There are literally hundreds (if not thousands) of studies around the issue of employee engagement. Gallop and many other research organizations have concluded that most employee engagement sits around the 35% range. Today many companies and leaders deal what is now called "presenteeism" (lost productivity at work).
Engagement is "the" issue that companies must address in this new global market place. The movement of the aging "boomers" out of the workforce along with the smaller workforce left to replace them is creating a highly competitive labor market. And how are most companies dealing with this new reality? As one study done by Towers-Watson states: "Companies are running 21st century businesses with 20th century work place practices." In this milieu companies are competing to find the right talent, build and maintain engagement and retain that core set of workers with those skill essential to their needs. The cost of not succeeding on these fronts is astronomical and too much is invested in getting a new worker functional in a role just to have them leave and go elsewhere because the company did not created the right environment for engagement.
There are key areas that have been identified as crucial to driving engagement and discretionary effort. One such area is defined as creating an environment that is energizing and promotes the total well being of the staff. This actually goes beyond the traditional concepts that spring to mind such as wellness programs and so on. When Towers-Watson dug a little deeper they decided that this area was best described as relational. That is the sum of the many interactions that occur in an organization. Core to all of this is the time, guidance on performance, coaching and investment that leaders are prepared to put into their teams. I call it recognition.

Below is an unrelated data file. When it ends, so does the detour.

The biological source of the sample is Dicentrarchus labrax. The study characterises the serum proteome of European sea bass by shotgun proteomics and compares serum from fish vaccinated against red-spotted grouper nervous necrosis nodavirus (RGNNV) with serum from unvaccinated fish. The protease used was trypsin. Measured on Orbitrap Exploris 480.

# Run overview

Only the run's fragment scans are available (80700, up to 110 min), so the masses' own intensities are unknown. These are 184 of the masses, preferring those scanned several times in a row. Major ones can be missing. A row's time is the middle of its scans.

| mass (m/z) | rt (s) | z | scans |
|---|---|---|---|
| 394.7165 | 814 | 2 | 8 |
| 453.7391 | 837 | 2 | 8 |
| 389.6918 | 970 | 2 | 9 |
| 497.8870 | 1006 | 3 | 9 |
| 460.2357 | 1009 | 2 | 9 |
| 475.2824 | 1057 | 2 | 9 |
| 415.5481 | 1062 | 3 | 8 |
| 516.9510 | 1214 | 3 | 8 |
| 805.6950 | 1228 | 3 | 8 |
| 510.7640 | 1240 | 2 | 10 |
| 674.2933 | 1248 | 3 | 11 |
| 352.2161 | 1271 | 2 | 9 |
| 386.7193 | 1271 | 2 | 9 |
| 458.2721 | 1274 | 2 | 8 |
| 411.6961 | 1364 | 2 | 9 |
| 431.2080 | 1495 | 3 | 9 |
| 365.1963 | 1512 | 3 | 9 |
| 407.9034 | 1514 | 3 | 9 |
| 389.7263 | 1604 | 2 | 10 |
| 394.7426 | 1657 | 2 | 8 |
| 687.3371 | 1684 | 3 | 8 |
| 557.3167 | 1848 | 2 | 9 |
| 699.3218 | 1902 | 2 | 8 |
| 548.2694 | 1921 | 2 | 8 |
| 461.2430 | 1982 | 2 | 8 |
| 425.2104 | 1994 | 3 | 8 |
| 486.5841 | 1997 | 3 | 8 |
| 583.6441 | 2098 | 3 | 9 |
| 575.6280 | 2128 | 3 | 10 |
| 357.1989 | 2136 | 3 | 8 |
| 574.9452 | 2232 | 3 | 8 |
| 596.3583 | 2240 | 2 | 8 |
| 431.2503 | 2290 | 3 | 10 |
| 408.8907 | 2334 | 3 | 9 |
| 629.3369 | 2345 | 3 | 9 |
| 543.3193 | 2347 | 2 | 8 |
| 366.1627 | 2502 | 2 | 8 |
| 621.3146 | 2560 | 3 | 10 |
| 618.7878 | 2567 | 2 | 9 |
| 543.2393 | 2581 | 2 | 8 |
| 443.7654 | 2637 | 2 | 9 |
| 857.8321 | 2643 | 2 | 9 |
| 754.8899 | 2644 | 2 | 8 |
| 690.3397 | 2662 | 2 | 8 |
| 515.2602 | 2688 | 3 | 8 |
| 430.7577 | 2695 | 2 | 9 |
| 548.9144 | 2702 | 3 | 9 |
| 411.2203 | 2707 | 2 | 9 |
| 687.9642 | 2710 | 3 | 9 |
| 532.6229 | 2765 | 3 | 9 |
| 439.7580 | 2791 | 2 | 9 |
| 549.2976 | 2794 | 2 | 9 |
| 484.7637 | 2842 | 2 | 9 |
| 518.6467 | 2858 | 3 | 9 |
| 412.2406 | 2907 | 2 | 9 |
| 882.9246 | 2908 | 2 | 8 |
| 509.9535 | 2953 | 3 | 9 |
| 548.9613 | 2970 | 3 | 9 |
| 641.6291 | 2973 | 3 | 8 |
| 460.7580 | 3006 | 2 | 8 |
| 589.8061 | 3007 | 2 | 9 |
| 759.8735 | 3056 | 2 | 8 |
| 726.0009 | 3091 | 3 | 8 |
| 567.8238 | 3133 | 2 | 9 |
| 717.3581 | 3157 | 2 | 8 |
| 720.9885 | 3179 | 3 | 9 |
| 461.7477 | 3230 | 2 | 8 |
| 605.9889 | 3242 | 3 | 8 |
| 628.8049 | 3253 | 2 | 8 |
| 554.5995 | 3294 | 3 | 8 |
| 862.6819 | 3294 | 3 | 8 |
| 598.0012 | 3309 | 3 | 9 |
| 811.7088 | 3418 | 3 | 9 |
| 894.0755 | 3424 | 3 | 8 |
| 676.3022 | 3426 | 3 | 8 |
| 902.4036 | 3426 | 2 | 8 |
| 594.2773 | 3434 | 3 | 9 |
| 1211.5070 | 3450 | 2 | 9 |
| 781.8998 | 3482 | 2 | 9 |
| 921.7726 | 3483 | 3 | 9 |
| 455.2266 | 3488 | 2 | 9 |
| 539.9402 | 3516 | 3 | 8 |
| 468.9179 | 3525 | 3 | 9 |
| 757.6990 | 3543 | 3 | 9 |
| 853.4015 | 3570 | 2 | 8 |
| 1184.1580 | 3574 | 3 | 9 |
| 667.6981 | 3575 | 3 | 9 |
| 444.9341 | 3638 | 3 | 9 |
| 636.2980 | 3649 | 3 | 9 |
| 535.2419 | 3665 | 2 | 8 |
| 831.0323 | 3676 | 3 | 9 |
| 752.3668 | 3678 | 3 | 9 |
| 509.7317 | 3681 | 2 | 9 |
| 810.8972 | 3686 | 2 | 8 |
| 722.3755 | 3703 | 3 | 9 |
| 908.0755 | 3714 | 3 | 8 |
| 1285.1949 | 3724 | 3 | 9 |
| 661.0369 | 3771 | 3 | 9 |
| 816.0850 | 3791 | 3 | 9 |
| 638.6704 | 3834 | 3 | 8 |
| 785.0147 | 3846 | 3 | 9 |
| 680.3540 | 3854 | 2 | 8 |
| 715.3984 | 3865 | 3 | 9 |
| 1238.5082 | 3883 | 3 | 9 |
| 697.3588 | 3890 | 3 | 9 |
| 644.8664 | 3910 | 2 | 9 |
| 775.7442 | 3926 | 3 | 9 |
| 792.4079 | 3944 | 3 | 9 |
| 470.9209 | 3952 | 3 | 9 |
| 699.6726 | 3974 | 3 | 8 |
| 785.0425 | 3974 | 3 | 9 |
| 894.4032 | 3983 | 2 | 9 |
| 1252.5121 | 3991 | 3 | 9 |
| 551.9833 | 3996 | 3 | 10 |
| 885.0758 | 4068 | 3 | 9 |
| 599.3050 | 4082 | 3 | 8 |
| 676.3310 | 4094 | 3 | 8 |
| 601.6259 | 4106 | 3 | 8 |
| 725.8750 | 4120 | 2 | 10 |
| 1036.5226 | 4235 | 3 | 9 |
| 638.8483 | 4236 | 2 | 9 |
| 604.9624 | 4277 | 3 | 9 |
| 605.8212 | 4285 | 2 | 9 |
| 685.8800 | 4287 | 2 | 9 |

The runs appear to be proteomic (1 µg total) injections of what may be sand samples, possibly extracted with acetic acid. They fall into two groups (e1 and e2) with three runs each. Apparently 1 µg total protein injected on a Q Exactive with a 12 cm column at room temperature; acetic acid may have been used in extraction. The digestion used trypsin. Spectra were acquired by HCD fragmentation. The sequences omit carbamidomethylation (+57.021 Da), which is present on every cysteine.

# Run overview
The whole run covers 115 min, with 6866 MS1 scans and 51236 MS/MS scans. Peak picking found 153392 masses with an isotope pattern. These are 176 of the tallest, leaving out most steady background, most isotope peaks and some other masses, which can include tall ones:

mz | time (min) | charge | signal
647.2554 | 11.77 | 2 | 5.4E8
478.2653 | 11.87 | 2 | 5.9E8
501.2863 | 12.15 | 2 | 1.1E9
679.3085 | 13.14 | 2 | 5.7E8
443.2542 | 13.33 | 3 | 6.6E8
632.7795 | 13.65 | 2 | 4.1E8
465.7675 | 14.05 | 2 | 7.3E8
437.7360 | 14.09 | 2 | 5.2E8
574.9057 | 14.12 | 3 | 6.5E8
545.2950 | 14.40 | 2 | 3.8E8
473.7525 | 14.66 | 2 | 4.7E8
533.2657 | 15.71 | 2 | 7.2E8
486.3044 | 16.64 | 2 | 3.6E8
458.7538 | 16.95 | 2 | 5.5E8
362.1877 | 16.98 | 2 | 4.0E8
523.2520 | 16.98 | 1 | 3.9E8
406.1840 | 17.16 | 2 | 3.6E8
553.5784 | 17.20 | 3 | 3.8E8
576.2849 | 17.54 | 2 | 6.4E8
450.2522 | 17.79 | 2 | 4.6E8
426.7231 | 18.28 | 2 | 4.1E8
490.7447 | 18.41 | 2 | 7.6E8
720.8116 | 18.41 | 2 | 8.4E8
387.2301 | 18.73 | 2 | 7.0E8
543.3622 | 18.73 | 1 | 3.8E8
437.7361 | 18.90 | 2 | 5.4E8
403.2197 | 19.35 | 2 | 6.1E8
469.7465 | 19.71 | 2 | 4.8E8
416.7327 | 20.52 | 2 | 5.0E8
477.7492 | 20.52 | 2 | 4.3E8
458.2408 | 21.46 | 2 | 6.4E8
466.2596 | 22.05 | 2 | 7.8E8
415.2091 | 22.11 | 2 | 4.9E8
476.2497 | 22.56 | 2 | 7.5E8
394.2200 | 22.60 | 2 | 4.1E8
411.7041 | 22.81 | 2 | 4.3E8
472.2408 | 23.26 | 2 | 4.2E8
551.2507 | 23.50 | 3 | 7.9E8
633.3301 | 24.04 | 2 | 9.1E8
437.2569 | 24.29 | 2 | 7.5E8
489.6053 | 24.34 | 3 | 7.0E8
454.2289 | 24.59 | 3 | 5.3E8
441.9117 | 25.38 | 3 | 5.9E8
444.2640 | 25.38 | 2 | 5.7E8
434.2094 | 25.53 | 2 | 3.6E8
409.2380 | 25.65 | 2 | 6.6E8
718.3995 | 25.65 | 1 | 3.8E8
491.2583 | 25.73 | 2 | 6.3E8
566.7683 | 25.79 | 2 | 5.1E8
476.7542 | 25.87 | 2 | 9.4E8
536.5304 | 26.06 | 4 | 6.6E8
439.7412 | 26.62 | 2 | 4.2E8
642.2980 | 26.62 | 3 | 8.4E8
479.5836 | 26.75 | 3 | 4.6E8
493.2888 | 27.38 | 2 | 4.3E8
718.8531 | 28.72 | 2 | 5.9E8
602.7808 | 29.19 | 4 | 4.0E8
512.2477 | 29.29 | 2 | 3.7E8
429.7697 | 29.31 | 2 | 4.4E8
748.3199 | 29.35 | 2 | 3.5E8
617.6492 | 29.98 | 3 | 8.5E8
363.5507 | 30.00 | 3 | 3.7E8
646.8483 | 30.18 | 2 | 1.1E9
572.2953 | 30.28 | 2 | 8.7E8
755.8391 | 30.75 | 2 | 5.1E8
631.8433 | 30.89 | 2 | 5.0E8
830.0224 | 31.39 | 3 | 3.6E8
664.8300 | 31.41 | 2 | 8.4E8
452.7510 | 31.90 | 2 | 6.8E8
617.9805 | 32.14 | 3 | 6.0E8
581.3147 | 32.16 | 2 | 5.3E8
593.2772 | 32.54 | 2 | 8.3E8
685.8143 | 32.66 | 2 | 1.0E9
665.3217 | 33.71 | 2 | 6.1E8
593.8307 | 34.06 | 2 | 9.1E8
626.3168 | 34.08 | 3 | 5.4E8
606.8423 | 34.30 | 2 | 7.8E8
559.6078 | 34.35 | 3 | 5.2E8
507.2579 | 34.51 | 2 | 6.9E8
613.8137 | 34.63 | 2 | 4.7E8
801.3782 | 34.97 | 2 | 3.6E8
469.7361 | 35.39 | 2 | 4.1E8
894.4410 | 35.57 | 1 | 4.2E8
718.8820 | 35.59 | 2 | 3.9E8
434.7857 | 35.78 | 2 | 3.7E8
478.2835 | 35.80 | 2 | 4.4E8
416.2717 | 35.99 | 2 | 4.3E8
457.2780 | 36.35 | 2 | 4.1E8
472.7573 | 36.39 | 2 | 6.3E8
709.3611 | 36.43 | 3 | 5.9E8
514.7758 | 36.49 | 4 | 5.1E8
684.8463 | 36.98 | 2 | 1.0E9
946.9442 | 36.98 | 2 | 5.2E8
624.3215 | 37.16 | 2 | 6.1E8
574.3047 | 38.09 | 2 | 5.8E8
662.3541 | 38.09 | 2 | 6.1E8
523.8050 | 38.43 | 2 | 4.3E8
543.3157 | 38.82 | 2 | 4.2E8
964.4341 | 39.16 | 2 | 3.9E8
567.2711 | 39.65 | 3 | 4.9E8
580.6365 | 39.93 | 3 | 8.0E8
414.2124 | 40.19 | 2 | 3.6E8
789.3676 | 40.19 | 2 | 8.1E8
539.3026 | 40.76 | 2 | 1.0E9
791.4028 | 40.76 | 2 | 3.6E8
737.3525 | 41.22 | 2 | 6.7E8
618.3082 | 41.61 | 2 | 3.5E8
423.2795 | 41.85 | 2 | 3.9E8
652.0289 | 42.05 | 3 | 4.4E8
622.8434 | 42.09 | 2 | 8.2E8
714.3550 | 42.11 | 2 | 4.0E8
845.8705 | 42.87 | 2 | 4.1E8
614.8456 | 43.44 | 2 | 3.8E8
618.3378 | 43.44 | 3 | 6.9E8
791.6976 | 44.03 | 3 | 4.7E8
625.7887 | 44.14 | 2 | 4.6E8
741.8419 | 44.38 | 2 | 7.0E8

You may think that this is an oversimplification but lets explore just a couple of thoughts on this. We have discussed in the past that most workers "guess" they have done a good job because nobody yelled at them that day. The reality is that most workers may have very limited dealings with their leadership. Everyone is busy and we fall into the trap of believing that if no one is screaming things must be going okay. Maybe it is but is "okay" what you want? What your team wants? Punching a clock is just that and it is certainly not performance or engagement.
Your taking time to engage with your team on a daily basis is really in effect applying recognition. In addition that interaction gives you opportunity to discuss performance and provide and receive feedback on opportunities to create improvement. Giving your team the scope to explore improvements and innovations is also another form of recognition as in doing so you are communicating a level of trust and confidence in your team.
How are you doing with regard to watching out for the well-being of your team? This is another relational piece that is actually a form of recognition. Do you take the time to notice who is stressed or who doesn't seem to be feeling well? Have you spent enough time with someone that you have confidence in knowing their skill sets and can start coaching them along their career path in the company? All of these are relational in nature but also a form of recognition. We don't take the time to get to know people we are not interested in. Alternately time spent investing in someone is the surest way to communicate value and significance and who wouldn't want to work for that kind of leader or company.
I am sure you realize that there are many more types of relational interactions that you could be employing to generate an energized environment and create sustainable engagement. The key is to identify and practice them. It will not only enrich your team but will enrich your experience of leadership as well.